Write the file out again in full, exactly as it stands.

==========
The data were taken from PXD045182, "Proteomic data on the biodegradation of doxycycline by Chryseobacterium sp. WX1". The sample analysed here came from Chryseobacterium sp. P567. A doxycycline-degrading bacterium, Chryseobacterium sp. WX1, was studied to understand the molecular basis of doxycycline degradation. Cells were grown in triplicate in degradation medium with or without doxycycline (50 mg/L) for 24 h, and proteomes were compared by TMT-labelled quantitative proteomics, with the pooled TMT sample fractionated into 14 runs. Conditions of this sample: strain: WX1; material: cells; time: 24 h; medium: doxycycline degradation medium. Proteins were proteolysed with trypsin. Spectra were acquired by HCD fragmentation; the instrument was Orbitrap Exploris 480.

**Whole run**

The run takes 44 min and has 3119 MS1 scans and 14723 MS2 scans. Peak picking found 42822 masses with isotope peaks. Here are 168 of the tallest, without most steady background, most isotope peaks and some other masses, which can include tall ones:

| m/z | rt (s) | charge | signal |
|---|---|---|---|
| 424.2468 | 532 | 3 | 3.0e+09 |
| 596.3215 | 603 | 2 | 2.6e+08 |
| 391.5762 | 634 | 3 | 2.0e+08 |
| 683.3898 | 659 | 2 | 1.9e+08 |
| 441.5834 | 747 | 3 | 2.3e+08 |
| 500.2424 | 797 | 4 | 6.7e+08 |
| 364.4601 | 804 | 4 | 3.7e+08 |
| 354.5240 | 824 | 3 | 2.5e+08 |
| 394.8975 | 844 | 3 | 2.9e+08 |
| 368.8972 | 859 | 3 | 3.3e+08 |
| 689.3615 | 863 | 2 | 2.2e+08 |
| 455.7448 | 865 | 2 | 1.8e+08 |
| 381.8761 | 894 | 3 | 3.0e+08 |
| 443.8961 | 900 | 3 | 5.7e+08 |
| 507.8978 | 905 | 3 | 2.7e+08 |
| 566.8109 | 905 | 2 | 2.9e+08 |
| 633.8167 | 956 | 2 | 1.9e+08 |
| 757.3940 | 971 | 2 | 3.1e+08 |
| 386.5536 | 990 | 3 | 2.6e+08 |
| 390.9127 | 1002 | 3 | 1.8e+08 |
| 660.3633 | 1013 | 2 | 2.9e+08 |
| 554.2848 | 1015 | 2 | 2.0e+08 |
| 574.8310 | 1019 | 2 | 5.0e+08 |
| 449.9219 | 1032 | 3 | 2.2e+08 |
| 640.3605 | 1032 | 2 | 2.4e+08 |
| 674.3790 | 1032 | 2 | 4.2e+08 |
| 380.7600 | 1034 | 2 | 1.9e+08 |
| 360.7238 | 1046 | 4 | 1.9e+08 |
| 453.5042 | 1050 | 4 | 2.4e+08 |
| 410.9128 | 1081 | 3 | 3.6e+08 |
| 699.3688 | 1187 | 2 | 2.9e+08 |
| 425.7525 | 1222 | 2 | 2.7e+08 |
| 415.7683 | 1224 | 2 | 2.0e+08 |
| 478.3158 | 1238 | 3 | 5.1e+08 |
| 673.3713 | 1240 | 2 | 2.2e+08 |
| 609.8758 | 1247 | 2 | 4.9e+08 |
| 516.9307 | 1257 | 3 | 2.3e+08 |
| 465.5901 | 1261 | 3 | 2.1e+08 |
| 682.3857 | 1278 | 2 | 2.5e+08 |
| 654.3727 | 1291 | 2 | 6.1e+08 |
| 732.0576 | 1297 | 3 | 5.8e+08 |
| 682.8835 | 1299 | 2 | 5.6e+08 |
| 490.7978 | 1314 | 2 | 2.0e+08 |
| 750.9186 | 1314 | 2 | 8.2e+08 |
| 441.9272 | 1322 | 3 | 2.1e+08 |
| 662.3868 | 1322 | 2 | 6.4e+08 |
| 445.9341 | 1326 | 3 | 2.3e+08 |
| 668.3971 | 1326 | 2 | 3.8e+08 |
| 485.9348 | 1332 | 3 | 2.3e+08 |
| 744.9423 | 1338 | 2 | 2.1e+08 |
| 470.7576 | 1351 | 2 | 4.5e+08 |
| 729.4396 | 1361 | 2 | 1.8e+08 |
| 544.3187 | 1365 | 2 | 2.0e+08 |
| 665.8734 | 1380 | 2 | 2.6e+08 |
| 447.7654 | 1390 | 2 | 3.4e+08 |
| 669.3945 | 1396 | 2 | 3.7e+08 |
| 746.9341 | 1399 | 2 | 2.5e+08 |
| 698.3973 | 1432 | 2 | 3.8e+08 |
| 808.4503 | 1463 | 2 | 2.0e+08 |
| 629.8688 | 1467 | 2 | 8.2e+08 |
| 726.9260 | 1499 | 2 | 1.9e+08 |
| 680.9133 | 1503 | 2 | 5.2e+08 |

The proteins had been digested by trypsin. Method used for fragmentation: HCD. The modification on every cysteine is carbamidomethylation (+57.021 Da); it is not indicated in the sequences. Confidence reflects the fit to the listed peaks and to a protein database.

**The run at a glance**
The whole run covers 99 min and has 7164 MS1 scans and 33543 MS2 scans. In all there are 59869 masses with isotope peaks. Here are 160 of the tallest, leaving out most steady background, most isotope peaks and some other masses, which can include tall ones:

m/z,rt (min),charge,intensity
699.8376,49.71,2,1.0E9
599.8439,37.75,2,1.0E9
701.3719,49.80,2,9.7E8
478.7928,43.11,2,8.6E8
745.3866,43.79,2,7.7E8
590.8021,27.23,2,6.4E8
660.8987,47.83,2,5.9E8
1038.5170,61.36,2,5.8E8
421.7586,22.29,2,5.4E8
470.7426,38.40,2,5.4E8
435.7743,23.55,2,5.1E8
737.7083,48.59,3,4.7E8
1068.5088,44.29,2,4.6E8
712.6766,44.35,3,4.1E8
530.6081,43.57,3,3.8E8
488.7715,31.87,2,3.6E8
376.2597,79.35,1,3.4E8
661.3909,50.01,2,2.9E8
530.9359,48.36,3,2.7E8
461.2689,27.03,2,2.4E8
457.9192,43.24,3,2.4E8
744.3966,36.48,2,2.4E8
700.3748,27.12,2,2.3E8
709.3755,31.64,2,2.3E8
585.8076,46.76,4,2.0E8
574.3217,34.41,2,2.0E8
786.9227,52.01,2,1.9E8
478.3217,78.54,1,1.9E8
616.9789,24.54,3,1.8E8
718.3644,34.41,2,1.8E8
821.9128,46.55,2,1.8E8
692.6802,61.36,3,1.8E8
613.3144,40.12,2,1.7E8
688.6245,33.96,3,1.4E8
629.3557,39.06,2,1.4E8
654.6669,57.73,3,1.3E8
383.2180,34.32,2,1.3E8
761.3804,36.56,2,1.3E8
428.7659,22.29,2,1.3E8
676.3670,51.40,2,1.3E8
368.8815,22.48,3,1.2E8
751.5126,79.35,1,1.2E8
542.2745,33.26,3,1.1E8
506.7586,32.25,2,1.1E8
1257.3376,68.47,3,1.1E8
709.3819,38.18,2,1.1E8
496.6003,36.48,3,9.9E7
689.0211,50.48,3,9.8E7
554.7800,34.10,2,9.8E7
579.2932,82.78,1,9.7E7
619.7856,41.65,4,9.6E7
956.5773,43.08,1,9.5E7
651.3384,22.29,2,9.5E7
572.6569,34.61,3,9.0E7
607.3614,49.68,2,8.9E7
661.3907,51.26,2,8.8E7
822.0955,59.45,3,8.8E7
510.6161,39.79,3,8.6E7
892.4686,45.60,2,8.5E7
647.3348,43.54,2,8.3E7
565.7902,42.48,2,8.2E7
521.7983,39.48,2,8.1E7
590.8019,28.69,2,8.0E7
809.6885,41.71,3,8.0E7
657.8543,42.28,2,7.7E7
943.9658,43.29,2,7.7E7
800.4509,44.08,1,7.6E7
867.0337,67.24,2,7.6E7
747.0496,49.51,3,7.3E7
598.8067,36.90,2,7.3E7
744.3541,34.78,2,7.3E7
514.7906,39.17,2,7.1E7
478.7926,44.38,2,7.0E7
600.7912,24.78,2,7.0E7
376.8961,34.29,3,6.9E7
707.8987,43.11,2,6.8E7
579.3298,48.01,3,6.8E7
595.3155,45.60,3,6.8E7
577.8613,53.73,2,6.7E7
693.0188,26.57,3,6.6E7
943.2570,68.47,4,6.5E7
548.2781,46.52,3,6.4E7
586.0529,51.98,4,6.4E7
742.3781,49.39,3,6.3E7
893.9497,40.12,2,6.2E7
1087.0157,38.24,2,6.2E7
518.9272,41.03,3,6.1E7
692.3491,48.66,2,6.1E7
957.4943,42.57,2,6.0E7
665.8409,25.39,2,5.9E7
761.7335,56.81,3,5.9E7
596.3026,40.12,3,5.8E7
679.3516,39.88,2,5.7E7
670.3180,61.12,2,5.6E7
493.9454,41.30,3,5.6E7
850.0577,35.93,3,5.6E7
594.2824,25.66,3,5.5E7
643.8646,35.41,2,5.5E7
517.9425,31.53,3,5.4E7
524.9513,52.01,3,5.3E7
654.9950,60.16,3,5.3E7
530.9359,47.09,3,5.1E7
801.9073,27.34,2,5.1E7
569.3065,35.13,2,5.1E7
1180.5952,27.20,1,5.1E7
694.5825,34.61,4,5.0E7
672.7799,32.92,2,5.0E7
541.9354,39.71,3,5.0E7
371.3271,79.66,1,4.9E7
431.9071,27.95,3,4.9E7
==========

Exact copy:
The data were taken from PXD045182, "Proteomic data on the biodegradation of doxycycline by Chryseobacterium sp. WX1". The sample analysed here came from Chryseobacterium sp. P567. A doxycycline-degrading bacterium, Chryseobacterium sp. WX1, was studied to understand the molecular basis of doxycycline degradation. Cells were grown in triplicate in degradation medium with or without doxycycline (50 mg/L) for 24 h, and proteomes were compared by TMT-labelled quantitative proteomics, with the pooled TMT sample fractionated into 14 runs. Conditions of this sample: strain: WX1; material: cells; time: 24 h; medium: doxycycline degradation medium. Proteins were proteolysed with trypsin. Spectra were acquired by HCD fragmentation; the instrument was Orbitrap Exploris 480.

**Whole run**

The run takes 44 min and has 3119 MS1 scans and 14723 MS2 scans. Peak picking found 42822 masses with isotope peaks. Here are 168 of the tallest, without most steady background, most isotope peaks and some other masses, which can include tall ones:

| m/z | rt (s) | charge | signal |
|---|---|---|---|
| 424.2468 | 532 | 3 | 3.0e+09 |
| 596.3215 | 603 | 2 | 2.6e+08 |
| 391.5762 | 634 | 3 | 2.0e+08 |
| 683.3898 | 659 | 2 | 1.9e+08 |
| 441.5834 | 747 | 3 | 2.3e+08 |
| 500.2424 | 797 | 4 | 6.7e+08 |
| 364.4601 | 804 | 4 | 3.7e+08 |
| 354.5240 | 824 | 3 | 2.5e+08 |
| 394.8975 | 844 | 3 | 2.9e+08 |
| 368.8972 | 859 | 3 | 3.3e+08 |
| 689.3615 | 863 | 2 | 2.2e+08 |
| 455.7448 | 865 | 2 | 1.8e+08 |
| 381.8761 | 894 | 3 | 3.0e+08 |
| 443.8961 | 900 | 3 | 5.7e+08 |
| 507.8978 | 905 | 3 | 2.7e+08 |
| 566.8109 | 905 | 2 | 2.9e+08 |
| 633.8167 | 956 | 2 | 1.9e+08 |
| 757.3940 | 971 | 2 | 3.1e+08 |
| 386.5536 | 990 | 3 | 2.6e+08 |
| 390.9127 | 1002 | 3 | 1.8e+08 |
| 660.3633 | 1013 | 2 | 2.9e+08 |
| 554.2848 | 1015 | 2 | 2.0e+08 |
| 574.8310 | 1019 | 2 | 5.0e+08 |
| 449.9219 | 1032 | 3 | 2.2e+08 |
| 640.3605 | 1032 | 2 | 2.4e+08 |
| 674.3790 | 1032 | 2 | 4.2e+08 |
| 380.7600 | 1034 | 2 | 1.9e+08 |
| 360.7238 | 1046 | 4 | 1.9e+08 |
| 453.5042 | 1050 | 4 | 2.4e+08 |
| 410.9128 | 1081 | 3 | 3.6e+08 |
| 699.3688 | 1187 | 2 | 2.9e+08 |
| 425.7525 | 1222 | 2 | 2.7e+08 |
| 415.7683 | 1224 | 2 | 2.0e+08 |
| 478.3158 | 1238 | 3 | 5.1e+08 |
| 673.3713 | 1240 | 2 | 2.2e+08 |
| 609.8758 | 1247 | 2 | 4.9e+08 |
| 516.9307 | 1257 | 3 | 2.3e+08 |
| 465.5901 | 1261 | 3 | 2.1e+08 |
| 682.3857 | 1278 | 2 | 2.5e+08 |
| 654.3727 | 1291 | 2 | 6.1e+08 |
| 732.0576 | 1297 | 3 | 5.8e+08 |
| 682.8835 | 1299 | 2 | 5.6e+08 |
| 490.7978 | 1314 | 2 | 2.0e+08 |
| 750.9186 | 1314 | 2 | 8.2e+08 |
| 441.9272 | 1322 | 3 | 2.1e+08 |
| 662.3868 | 1322 | 2 | 6.4e+08 |
| 445.9341 | 1326 | 3 | 2.3e+08 |
| 668.3971 | 1326 | 2 | 3.8e+08 |
| 485.9348 | 1332 | 3 | 2.3e+08 |
| 744.9423 | 1338 | 2 | 2.1e+08 |
| 470.7576 | 1351 | 2 | 4.5e+08 |
| 729.4396 | 1361 | 2 | 1.8e+08 |
| 544.3187 | 1365 | 2 | 2.0e+08 |
| 665.8734 | 1380 | 2 | 2.6e+08 |
| 447.7654 | 1390 | 2 | 3.4e+08 |
| 669.3945 | 1396 | 2 | 3.7e+08 |
| 746.9341 | 1399 | 2 | 2.5e+08 |
| 698.3973 | 1432 | 2 | 3.8e+08 |
| 808.4503 | 1463 | 2 | 2.0e+08 |
| 629.8688 | 1467 | 2 | 8.2e+08 |
| 726.9260 | 1499 | 2 | 1.9e+08 |
| 680.9133 | 1503 | 2 | 5.2e+08 |

The proteins had been digested by trypsin. Method used for fragmentation: HCD. The modification on every cysteine is carbamidomethylation (+57.021 Da); it is not indicated in the sequences. Confidence reflects the fit to the listed peaks and to a protein database.

**The run at a glance**
The whole run covers 99 min and has 7164 MS1 scans and 33543 MS2 scans. In all there are 59869 masses with isotope peaks. Here are 160 of the tallest, leaving out most steady background, most isotope peaks and some other masses, which can include tall ones:

m/z,rt (min),charge,intensity
699.8376,49.71,2,1.0E9
599.8439,37.75,2,1.0E9
701.3719,49.80,2,9.7E8
478.7928,43.11,2,8.6E8
745.3866,43.79,2,7.7E8
590.8021,27.23,2,6.4E8
660.8987,47.83,2,5.9E8
1038.5170,61.36,2,5.8E8
421.7586,22.29,2,5.4E8
470.7426,38.40,2,5.4E8
435.7743,23.55,2,5.1E8
737.7083,48.59,3,4.7E8
1068.5088,44.29,2,4.6E8
712.6766,44.35,3,4.1E8
530.6081,43.57,3,3.8E8
488.7715,31.87,2,3.6E8
376.2597,79.35,1,3.4E8
661.3909,50.01,2,2.9E8
530.9359,48.36,3,2.7E8
461.2689,27.03,2,2.4E8
457.9192,43.24,3,2.4E8
744.3966,36.48,2,2.4E8
700.3748,27.12,2,2.3E8
709.3755,31.64,2,2.3E8
585.8076,46.76,4,2.0E8
574.3217,34.41,2,2.0E8
786.9227,52.01,2,1.9E8
478.3217,78.54,1,1.9E8
616.9789,24.54,3,1.8E8
718.3644,34.41,2,1.8E8
821.9128,46.55,2,1.8E8
692.6802,61.36,3,1.8E8
613.3144,40.12,2,1.7E8
688.6245,33.96,3,1.4E8
629.3557,39.06,2,1.4E8
654.6669,57.73,3,1.3E8
383.2180,34.32,2,1.3E8
761.3804,36.56,2,1.3E8
428.7659,22.29,2,1.3E8
676.3670,51.40,2,1.3E8
368.8815,22.48,3,1.2E8
751.5126,79.35,1,1.2E8
542.2745,33.26,3,1.1E8
506.7586,32.25,2,1.1E8
1257.3376,68.47,3,1.1E8
709.3819,38.18,2,1.1E8
496.6003,36.48,3,9.9E7
689.0211,50.48,3,9.8E7
554.7800,34.10,2,9.8E7
579.2932,82.78,1,9.7E7
619.7856,41.65,4,9.6E7
956.5773,43.08,1,9.5E7
651.3384,22.29,2,9.5E7
572.6569,34.61,3,9.0E7
607.3614,49.68,2,8.9E7
661.3907,51.26,2,8.8E7
822.0955,59.45,3,8.8E7
510.6161,39.79,3,8.6E7
892.4686,45.60,2,8.5E7
647.3348,43.54,2,8.3E7
565.7902,42.48,2,8.2E7
521.7983,39.48,2,8.1E7
590.8019,28.69,2,8.0E7
809.6885,41.71,3,8.0E7
657.8543,42.28,2,7.7E7
943.9658,43.29,2,7.7E7
800.4509,44.08,1,7.6E7
867.0337,67.24,2,7.6E7
747.0496,49.51,3,7.3E7
598.8067,36.90,2,7.3E7
744.3541,34.78,2,7.3E7
514.7906,39.17,2,7.1E7
478.7926,44.38,2,7.0E7
600.7912,24.78,2,7.0E7
376.8961,34.29,3,6.9E7
707.8987,43.11,2,6.8E7
579.3298,48.01,3,6.8E7
595.3155,45.60,3,6.8E7
577.8613,53.73,2,6.7E7
693.0188,26.57,3,6.6E7
943.2570,68.47,4,6.5E7
548.2781,46.52,3,6.4E7
586.0529,51.98,4,6.4E7
742.3781,49.39,3,6.3E7
893.9497,40.12,2,6.2E7
1087.0157,38.24,2,6.2E7
518.9272,41.03,3,6.1E7
692.3491,48.66,2,6.1E7
957.4943,42.57,2,6.0E7
665.8409,25.39,2,5.9E7
761.7335,56.81,3,5.9E7
596.3026,40.12,3,5.8E7
679.3516,39.88,2,5.7E7
670.3180,61.12,2,5.6E7
493.9454,41.30,3,5.6E7
850.0577,35.93,3,5.6E7
594.2824,25.66,3,5.5E7
643.8646,35.41,2,5.5E7
517.9425,31.53,3,5.4E7
524.9513,52.01,3,5.3E7
654.9950,60.16,3,5.3E7
530.9359,47.09,3,5.1E7
801.9073,27.34,2,5.1E7
569.3065,35.13,2,5.1E7
1180.5952,27.20,1,5.1E7
694.5825,34.61,4,5.0E7
672.7799,32.92,2,5.0E7
541.9354,39.71,3,5.0E7
371.3271,79.66,1,4.9E7
431.9071,27.95,3,4.9E7